But come Halloween night, adventure seekers Kenny, Doug, and the annoying kid from across the street Sherman played by Jeff Roth in his only film appearance, all decide to break into Mrs. Walker’s house just for the cred it will gain them at school. It’s a harrowing experience, to say the least. The old dilapidated house is home to creepy dress mannequins, dark corners with shadows that play games with your mind and you never know what corner old lady Walker could be lurking around. In fact, the place is so terrifying on the inside, Kenny & Company use their Halloween night experience, complete with a rock salt blast from Mrs. Walker’s shotgun, to give the Johnny Hoffman monster a terrifying taste of his own medicine.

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Kenny & Company has every harrowing horror trope you can think of, including an abduction. While warming up for Halloween, Kenny and Doug devise a plan to create a dummy out of old clothes and a rubber Halloween mask, dubbing him Otis. Otis’ sole purpose is to lay in the street and scare oncoming drivers and for the first little while, he does a bang-up job. Kenny and Doug are quite pleased with his job performance and the laughs he’s providing them, but when a mysterious car stops and two people throw Otis into their trunk, things get a little weird.

Kenny and Doug run after the car, which in today’s society would never happen but hey, it was the ’70s, and soon track it down to a dark house where the car has been parked in a dark garage. The boys sneak into the garage only to be surprised by the couple. Fearing abduction themselves, Doug and Kenny book it out of there only to end up back there on Halloween night. It’s there that the kidnappers have created a haunted house in the very same garage the boys last saw Otis.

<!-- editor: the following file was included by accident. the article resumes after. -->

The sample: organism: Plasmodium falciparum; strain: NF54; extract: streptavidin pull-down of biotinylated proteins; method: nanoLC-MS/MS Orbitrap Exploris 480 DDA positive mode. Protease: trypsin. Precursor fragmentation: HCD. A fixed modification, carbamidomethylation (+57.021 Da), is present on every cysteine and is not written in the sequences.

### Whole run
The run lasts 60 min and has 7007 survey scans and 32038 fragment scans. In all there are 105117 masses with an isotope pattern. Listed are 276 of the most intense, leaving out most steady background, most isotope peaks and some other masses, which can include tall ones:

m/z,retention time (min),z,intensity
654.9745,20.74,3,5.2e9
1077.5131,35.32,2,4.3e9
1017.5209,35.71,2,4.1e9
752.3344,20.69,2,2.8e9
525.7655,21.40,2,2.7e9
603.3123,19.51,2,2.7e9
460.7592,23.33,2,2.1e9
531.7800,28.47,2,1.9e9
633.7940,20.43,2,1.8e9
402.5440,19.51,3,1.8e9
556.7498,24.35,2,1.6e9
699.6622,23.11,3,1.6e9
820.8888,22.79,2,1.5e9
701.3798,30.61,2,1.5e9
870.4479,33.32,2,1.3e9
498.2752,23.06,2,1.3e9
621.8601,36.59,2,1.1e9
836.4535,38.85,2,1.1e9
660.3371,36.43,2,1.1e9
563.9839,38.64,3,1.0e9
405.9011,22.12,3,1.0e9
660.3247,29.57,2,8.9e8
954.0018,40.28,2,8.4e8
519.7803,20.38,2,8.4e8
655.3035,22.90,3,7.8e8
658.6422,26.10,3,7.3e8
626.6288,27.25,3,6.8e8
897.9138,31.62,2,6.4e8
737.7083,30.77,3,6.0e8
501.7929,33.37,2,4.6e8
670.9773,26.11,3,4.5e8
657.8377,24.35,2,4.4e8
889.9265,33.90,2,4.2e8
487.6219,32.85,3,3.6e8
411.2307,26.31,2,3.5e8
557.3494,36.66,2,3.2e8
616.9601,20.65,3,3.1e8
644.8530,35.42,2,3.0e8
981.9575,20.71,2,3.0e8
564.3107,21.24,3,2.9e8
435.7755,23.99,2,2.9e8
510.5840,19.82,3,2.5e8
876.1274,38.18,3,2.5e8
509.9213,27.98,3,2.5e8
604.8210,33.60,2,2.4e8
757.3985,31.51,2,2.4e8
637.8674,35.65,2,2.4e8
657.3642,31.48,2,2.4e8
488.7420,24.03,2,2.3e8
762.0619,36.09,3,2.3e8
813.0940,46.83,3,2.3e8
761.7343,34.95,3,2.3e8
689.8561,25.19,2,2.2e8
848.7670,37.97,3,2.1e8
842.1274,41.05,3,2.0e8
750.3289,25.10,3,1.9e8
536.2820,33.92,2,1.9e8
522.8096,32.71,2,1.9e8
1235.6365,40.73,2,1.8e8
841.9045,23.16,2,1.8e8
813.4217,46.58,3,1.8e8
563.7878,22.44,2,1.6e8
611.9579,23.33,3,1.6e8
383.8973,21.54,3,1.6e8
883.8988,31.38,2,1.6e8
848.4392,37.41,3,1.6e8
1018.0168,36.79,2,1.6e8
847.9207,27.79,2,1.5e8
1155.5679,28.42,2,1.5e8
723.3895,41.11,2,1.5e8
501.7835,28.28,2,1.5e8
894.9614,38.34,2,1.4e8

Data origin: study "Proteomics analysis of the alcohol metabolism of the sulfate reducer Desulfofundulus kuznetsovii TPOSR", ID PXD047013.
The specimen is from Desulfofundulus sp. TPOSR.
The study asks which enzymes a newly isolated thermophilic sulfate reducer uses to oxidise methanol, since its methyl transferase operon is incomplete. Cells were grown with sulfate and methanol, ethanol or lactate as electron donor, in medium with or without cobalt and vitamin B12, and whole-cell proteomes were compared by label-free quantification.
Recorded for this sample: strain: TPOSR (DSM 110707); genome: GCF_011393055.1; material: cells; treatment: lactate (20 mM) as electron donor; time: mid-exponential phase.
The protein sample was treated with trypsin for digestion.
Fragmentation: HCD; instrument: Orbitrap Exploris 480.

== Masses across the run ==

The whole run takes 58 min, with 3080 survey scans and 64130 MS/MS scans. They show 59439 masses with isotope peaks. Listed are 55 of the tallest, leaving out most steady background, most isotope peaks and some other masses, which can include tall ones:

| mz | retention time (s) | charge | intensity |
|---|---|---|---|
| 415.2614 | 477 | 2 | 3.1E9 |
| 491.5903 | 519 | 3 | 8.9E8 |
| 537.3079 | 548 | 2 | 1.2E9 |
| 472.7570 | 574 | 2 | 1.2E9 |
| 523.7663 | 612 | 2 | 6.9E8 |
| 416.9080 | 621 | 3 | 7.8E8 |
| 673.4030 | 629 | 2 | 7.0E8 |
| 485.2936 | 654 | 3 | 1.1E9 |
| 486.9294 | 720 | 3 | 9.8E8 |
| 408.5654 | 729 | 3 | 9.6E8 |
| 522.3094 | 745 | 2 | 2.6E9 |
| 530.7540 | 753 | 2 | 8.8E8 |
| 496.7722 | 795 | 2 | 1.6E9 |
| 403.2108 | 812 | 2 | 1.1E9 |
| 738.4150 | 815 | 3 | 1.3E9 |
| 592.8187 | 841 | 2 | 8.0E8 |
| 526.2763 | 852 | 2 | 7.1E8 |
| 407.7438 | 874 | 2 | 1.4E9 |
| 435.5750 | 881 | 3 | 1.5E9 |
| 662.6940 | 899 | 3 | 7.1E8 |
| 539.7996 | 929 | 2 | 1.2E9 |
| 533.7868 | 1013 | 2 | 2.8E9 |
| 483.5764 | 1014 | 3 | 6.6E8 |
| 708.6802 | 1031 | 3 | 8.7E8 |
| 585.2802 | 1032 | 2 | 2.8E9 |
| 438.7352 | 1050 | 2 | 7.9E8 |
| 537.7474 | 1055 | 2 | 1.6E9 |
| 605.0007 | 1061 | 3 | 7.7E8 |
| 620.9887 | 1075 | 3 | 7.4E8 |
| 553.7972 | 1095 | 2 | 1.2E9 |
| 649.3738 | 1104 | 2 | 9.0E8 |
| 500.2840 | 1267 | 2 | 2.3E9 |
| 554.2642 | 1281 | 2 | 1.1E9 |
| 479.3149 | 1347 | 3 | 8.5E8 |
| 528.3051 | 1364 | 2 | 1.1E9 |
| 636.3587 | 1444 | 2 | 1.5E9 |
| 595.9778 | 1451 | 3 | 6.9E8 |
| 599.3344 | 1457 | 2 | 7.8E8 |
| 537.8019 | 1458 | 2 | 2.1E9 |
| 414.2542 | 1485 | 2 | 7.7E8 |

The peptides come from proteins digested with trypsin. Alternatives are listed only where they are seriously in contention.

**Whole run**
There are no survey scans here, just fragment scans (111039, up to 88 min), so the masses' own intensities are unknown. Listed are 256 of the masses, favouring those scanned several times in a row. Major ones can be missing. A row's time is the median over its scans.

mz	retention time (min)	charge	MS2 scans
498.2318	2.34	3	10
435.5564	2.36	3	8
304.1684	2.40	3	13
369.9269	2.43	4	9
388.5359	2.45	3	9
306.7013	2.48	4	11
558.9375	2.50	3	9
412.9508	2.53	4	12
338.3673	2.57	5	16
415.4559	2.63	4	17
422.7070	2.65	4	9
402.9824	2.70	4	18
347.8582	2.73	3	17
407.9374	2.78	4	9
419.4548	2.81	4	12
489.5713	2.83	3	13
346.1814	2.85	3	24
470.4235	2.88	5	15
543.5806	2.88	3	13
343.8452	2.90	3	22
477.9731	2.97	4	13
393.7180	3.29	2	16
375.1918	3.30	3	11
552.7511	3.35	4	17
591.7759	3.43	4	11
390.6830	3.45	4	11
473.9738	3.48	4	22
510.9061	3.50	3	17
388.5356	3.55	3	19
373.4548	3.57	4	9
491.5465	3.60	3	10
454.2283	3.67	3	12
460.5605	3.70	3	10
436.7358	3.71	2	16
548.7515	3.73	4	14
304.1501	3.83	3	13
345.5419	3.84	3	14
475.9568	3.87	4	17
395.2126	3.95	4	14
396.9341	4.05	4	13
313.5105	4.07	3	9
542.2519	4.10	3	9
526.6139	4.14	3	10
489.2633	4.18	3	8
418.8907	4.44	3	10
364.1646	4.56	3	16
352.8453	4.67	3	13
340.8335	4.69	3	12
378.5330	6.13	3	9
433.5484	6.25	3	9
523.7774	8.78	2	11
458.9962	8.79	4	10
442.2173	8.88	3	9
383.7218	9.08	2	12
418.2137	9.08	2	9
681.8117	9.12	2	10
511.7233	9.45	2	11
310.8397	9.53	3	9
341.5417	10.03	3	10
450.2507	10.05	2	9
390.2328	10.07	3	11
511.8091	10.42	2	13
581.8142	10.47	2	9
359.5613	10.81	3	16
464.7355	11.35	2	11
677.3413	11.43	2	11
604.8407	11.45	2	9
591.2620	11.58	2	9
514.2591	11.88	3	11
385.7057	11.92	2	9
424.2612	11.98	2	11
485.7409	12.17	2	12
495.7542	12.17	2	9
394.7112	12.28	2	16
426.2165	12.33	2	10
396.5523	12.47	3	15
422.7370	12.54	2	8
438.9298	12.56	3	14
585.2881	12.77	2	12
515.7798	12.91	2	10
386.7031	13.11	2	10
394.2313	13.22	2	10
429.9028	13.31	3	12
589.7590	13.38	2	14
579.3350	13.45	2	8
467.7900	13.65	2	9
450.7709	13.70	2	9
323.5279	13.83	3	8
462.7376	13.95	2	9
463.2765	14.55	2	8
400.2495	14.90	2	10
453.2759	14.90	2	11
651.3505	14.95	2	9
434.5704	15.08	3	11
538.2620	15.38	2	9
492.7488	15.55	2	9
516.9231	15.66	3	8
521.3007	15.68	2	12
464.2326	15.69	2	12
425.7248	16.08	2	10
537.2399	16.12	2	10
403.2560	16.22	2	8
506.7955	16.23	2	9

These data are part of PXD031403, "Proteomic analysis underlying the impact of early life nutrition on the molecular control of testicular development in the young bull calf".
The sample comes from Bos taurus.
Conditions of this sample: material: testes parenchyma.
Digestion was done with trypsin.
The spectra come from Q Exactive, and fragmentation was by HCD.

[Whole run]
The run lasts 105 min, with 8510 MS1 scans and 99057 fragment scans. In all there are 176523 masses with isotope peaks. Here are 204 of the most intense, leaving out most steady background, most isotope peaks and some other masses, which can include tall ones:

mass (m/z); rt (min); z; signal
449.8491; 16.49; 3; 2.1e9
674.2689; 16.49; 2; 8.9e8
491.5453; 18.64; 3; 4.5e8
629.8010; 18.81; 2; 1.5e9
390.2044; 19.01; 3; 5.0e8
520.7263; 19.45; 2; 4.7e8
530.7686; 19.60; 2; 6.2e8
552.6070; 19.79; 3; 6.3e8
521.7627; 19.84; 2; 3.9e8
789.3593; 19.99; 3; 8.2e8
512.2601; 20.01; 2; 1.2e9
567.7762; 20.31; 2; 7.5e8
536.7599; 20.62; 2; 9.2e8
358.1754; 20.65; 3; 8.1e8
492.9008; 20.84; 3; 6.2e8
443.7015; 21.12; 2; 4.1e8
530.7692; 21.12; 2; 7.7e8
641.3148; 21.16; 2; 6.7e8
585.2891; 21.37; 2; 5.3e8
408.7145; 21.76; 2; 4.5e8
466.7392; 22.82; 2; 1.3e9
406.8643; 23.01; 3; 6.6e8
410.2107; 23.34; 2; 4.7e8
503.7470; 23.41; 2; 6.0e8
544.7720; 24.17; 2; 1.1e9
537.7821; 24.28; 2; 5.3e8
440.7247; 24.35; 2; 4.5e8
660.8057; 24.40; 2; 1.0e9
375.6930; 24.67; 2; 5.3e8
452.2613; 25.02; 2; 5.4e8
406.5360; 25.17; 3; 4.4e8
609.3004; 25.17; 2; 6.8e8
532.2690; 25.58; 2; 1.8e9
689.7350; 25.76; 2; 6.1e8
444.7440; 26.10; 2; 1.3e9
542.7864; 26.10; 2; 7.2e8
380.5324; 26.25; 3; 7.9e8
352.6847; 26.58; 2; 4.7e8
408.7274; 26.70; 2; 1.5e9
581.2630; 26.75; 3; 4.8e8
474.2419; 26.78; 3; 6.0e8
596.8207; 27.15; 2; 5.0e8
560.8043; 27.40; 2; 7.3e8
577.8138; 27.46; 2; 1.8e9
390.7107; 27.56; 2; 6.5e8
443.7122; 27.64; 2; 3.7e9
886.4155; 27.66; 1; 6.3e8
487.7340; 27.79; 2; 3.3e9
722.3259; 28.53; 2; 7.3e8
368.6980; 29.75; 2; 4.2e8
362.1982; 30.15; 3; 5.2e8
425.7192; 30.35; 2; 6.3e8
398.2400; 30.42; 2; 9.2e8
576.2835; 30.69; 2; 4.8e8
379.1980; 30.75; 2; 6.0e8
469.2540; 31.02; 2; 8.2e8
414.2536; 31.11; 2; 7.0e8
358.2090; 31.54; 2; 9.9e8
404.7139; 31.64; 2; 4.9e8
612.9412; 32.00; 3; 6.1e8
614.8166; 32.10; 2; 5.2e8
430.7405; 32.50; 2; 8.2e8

As they traverse the maze, complete with creepy sound f/x, mood lighting, and a ton of spooky images, they happen upon Otis, hanging from a noose in a dark corner of the maze. The boys seize the opportunity and pull Otis down but not before the man of the house shows up in a frightening alien costume and chases them down the street. His pursuit is so relentless that the only thing that stops him is getting hit by a car.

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Aside from the nostalgic feels of old school Halloween decorations, homemade costumes, and the timeless pranks played on Halloween night, Kenny & Company offers something in the way of a change in course for horror as a genre. In some ways, it serves as a changing of the guard bridging the insipid appeal of the Universal Monster days of the ’50s and the extremely realistic and graphic days of Exploitation and Splatter films the ’60s.

Kenny & Company reflects a post-World War II era where the moralistic 1950s begrudgingly gives way to a post-civil rights, post-Vietnam age of dissension towards the government, disenfranchised youth, and an anti-establishment mentality that reflects deeply with the films of the time. The inherent cruelty in this film, while horrific, if a shining example of this sentiment and is exactly where it draws its horror inspiration from. It’s 1970s horror painted with a 1950s brush.